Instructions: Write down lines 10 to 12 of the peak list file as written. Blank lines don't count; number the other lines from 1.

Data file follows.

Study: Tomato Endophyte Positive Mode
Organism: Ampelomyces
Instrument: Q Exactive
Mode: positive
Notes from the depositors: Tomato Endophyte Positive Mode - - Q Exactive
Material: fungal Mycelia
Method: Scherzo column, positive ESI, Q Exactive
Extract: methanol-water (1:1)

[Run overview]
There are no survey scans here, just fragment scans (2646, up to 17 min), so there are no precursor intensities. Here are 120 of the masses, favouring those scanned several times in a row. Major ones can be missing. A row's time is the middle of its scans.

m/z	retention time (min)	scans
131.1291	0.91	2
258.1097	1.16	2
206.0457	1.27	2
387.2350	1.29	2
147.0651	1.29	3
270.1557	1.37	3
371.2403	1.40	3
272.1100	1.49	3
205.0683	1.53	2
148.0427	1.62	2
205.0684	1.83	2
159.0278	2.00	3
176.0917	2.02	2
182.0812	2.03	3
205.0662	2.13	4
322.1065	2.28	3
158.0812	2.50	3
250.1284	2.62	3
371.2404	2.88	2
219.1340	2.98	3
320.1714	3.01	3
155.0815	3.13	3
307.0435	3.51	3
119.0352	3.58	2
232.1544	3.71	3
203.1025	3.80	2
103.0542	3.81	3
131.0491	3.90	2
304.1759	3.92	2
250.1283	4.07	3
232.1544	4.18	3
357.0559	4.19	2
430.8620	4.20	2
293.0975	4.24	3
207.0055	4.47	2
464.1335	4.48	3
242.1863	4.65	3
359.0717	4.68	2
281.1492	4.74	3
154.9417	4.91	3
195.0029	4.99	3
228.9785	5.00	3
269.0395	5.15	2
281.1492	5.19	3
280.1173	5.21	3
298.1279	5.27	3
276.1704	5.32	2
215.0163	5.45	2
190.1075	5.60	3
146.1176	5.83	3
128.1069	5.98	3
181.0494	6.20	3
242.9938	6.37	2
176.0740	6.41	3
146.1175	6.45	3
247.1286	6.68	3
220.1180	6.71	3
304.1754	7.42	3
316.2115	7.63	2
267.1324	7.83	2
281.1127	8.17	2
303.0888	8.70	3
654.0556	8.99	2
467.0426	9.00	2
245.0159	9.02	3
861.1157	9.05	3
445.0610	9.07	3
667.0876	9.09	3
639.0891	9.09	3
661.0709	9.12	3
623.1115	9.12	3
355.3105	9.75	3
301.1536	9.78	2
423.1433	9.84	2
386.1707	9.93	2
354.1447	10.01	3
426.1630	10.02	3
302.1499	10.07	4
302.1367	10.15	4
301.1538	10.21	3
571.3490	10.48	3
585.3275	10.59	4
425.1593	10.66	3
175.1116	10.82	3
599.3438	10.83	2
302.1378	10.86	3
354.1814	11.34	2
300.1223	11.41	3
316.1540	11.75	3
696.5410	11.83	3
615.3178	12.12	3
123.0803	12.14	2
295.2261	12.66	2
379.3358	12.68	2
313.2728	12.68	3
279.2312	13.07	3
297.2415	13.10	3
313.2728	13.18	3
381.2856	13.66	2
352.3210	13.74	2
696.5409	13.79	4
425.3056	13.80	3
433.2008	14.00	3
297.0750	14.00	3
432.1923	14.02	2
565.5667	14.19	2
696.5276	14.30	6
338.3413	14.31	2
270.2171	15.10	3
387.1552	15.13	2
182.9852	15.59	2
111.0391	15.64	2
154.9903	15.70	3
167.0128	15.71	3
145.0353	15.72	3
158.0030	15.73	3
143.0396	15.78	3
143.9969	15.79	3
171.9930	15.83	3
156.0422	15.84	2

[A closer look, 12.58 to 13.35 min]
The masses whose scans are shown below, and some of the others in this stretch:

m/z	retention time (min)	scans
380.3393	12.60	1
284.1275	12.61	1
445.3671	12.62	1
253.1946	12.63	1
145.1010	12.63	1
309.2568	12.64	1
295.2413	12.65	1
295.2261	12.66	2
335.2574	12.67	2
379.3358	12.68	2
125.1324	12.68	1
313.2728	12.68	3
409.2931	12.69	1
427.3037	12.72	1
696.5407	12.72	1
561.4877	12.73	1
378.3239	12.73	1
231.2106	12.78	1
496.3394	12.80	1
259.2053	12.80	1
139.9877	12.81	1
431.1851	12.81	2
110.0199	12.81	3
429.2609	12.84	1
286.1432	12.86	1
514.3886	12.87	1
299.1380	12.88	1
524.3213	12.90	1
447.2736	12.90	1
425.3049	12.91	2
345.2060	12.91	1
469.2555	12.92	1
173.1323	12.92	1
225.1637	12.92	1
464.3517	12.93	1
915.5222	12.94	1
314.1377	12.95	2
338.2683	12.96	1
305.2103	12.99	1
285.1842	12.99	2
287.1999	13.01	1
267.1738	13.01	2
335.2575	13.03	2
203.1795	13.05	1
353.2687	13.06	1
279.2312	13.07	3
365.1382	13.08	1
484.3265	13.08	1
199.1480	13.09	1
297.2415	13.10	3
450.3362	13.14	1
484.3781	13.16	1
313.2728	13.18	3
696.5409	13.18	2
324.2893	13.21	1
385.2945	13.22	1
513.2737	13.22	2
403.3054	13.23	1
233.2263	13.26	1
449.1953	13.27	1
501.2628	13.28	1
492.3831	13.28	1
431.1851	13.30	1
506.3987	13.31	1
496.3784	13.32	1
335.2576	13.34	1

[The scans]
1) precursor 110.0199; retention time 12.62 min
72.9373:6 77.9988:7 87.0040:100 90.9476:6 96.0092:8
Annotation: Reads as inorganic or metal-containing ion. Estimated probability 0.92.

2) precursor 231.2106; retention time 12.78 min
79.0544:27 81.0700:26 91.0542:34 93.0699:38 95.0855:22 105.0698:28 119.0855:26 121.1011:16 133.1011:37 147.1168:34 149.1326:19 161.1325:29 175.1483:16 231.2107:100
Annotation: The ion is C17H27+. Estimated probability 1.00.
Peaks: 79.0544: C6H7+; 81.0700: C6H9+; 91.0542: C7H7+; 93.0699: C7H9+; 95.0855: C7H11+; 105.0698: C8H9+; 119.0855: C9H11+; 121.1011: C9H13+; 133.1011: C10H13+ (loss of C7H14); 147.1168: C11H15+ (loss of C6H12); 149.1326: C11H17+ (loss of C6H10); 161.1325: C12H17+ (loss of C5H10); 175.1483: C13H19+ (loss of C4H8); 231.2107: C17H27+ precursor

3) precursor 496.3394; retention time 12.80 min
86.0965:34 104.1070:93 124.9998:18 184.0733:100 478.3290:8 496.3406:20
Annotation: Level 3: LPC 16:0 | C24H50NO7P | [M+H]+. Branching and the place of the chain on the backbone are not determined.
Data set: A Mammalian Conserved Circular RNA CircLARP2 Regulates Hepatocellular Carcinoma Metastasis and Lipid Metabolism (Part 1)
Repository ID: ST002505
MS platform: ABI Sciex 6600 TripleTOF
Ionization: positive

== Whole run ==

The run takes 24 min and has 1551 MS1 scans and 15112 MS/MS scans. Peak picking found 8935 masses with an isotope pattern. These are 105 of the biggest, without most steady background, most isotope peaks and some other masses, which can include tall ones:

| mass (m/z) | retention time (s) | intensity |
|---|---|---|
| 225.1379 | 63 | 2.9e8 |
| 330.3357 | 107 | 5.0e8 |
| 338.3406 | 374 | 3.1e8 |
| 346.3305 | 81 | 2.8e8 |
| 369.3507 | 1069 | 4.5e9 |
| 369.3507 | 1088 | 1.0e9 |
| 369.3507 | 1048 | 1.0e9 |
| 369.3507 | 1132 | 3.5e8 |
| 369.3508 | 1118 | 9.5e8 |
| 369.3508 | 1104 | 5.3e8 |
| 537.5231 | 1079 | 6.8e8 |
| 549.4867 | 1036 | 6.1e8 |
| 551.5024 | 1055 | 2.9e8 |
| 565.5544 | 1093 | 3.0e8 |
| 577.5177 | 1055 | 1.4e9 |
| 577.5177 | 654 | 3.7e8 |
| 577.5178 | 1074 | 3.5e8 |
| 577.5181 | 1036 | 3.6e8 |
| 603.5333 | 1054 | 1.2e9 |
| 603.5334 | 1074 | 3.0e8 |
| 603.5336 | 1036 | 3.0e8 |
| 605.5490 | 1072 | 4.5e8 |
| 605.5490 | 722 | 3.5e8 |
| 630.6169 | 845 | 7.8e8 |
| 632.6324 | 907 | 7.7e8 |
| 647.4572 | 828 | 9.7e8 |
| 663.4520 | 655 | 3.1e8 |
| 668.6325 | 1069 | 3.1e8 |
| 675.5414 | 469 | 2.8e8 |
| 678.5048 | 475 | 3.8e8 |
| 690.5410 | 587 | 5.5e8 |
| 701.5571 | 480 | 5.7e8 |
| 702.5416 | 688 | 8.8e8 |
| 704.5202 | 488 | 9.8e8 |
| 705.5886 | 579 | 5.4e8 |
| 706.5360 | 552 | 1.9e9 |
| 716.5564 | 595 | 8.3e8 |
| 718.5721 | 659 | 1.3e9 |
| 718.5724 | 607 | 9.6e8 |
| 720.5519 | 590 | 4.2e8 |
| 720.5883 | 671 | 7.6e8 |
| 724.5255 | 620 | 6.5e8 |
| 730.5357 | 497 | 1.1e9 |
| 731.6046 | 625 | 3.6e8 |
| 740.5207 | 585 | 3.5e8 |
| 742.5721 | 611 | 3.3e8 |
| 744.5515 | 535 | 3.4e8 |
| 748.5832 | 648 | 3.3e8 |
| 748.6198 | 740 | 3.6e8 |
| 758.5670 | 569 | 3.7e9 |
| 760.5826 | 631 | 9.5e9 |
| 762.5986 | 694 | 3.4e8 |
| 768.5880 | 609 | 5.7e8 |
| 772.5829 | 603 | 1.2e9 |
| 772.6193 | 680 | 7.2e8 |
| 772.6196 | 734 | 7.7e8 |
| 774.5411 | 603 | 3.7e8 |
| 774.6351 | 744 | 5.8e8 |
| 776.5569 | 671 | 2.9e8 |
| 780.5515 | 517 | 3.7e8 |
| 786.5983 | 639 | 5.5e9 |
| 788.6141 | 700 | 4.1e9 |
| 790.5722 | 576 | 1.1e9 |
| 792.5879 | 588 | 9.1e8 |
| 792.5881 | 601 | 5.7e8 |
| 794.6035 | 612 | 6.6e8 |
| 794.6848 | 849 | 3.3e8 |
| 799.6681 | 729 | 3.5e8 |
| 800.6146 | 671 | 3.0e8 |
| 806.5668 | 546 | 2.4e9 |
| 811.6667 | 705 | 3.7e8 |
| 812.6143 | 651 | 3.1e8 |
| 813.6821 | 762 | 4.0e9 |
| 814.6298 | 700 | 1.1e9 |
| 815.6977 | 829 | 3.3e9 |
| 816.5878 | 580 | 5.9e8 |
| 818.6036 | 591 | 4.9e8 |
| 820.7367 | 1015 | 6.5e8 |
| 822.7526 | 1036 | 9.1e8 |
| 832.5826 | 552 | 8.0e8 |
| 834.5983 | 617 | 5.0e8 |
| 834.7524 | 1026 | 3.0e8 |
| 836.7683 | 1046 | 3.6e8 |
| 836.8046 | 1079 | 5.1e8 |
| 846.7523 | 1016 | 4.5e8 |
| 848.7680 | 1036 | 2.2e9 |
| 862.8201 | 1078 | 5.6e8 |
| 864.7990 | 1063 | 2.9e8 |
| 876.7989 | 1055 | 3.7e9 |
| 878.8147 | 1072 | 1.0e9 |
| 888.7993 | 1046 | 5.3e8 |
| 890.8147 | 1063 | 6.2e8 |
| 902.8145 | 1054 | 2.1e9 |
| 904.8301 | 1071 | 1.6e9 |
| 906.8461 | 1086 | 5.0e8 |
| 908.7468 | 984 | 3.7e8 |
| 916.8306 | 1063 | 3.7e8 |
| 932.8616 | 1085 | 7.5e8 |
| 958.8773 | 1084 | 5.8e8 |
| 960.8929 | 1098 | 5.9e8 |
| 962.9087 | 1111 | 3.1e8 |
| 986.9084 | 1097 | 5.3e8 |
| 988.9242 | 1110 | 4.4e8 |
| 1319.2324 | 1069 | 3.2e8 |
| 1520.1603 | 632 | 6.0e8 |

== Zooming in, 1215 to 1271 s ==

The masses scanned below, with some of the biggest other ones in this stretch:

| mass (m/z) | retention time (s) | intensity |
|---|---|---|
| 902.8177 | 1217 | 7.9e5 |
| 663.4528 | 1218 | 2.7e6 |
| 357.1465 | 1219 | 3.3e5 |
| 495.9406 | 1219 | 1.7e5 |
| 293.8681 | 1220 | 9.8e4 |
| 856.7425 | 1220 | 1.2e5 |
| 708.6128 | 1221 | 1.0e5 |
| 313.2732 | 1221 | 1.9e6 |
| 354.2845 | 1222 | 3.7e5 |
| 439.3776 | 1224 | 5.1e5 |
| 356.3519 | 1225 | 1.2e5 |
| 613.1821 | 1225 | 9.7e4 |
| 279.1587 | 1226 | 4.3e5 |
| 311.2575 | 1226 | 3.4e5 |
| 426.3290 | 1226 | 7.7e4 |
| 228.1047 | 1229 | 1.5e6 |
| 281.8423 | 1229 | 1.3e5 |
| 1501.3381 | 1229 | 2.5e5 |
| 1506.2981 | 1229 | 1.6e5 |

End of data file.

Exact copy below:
There are no survey scans here, just fragment scans (2646, up to 17 min), so there are no precursor intensities. Here are 120 of the masses, favouring those scanned several times in a row. Major ones can be missing. A row's time is the middle of its scans.

m/z	retention time (min)	scans
131.1291	0.91	2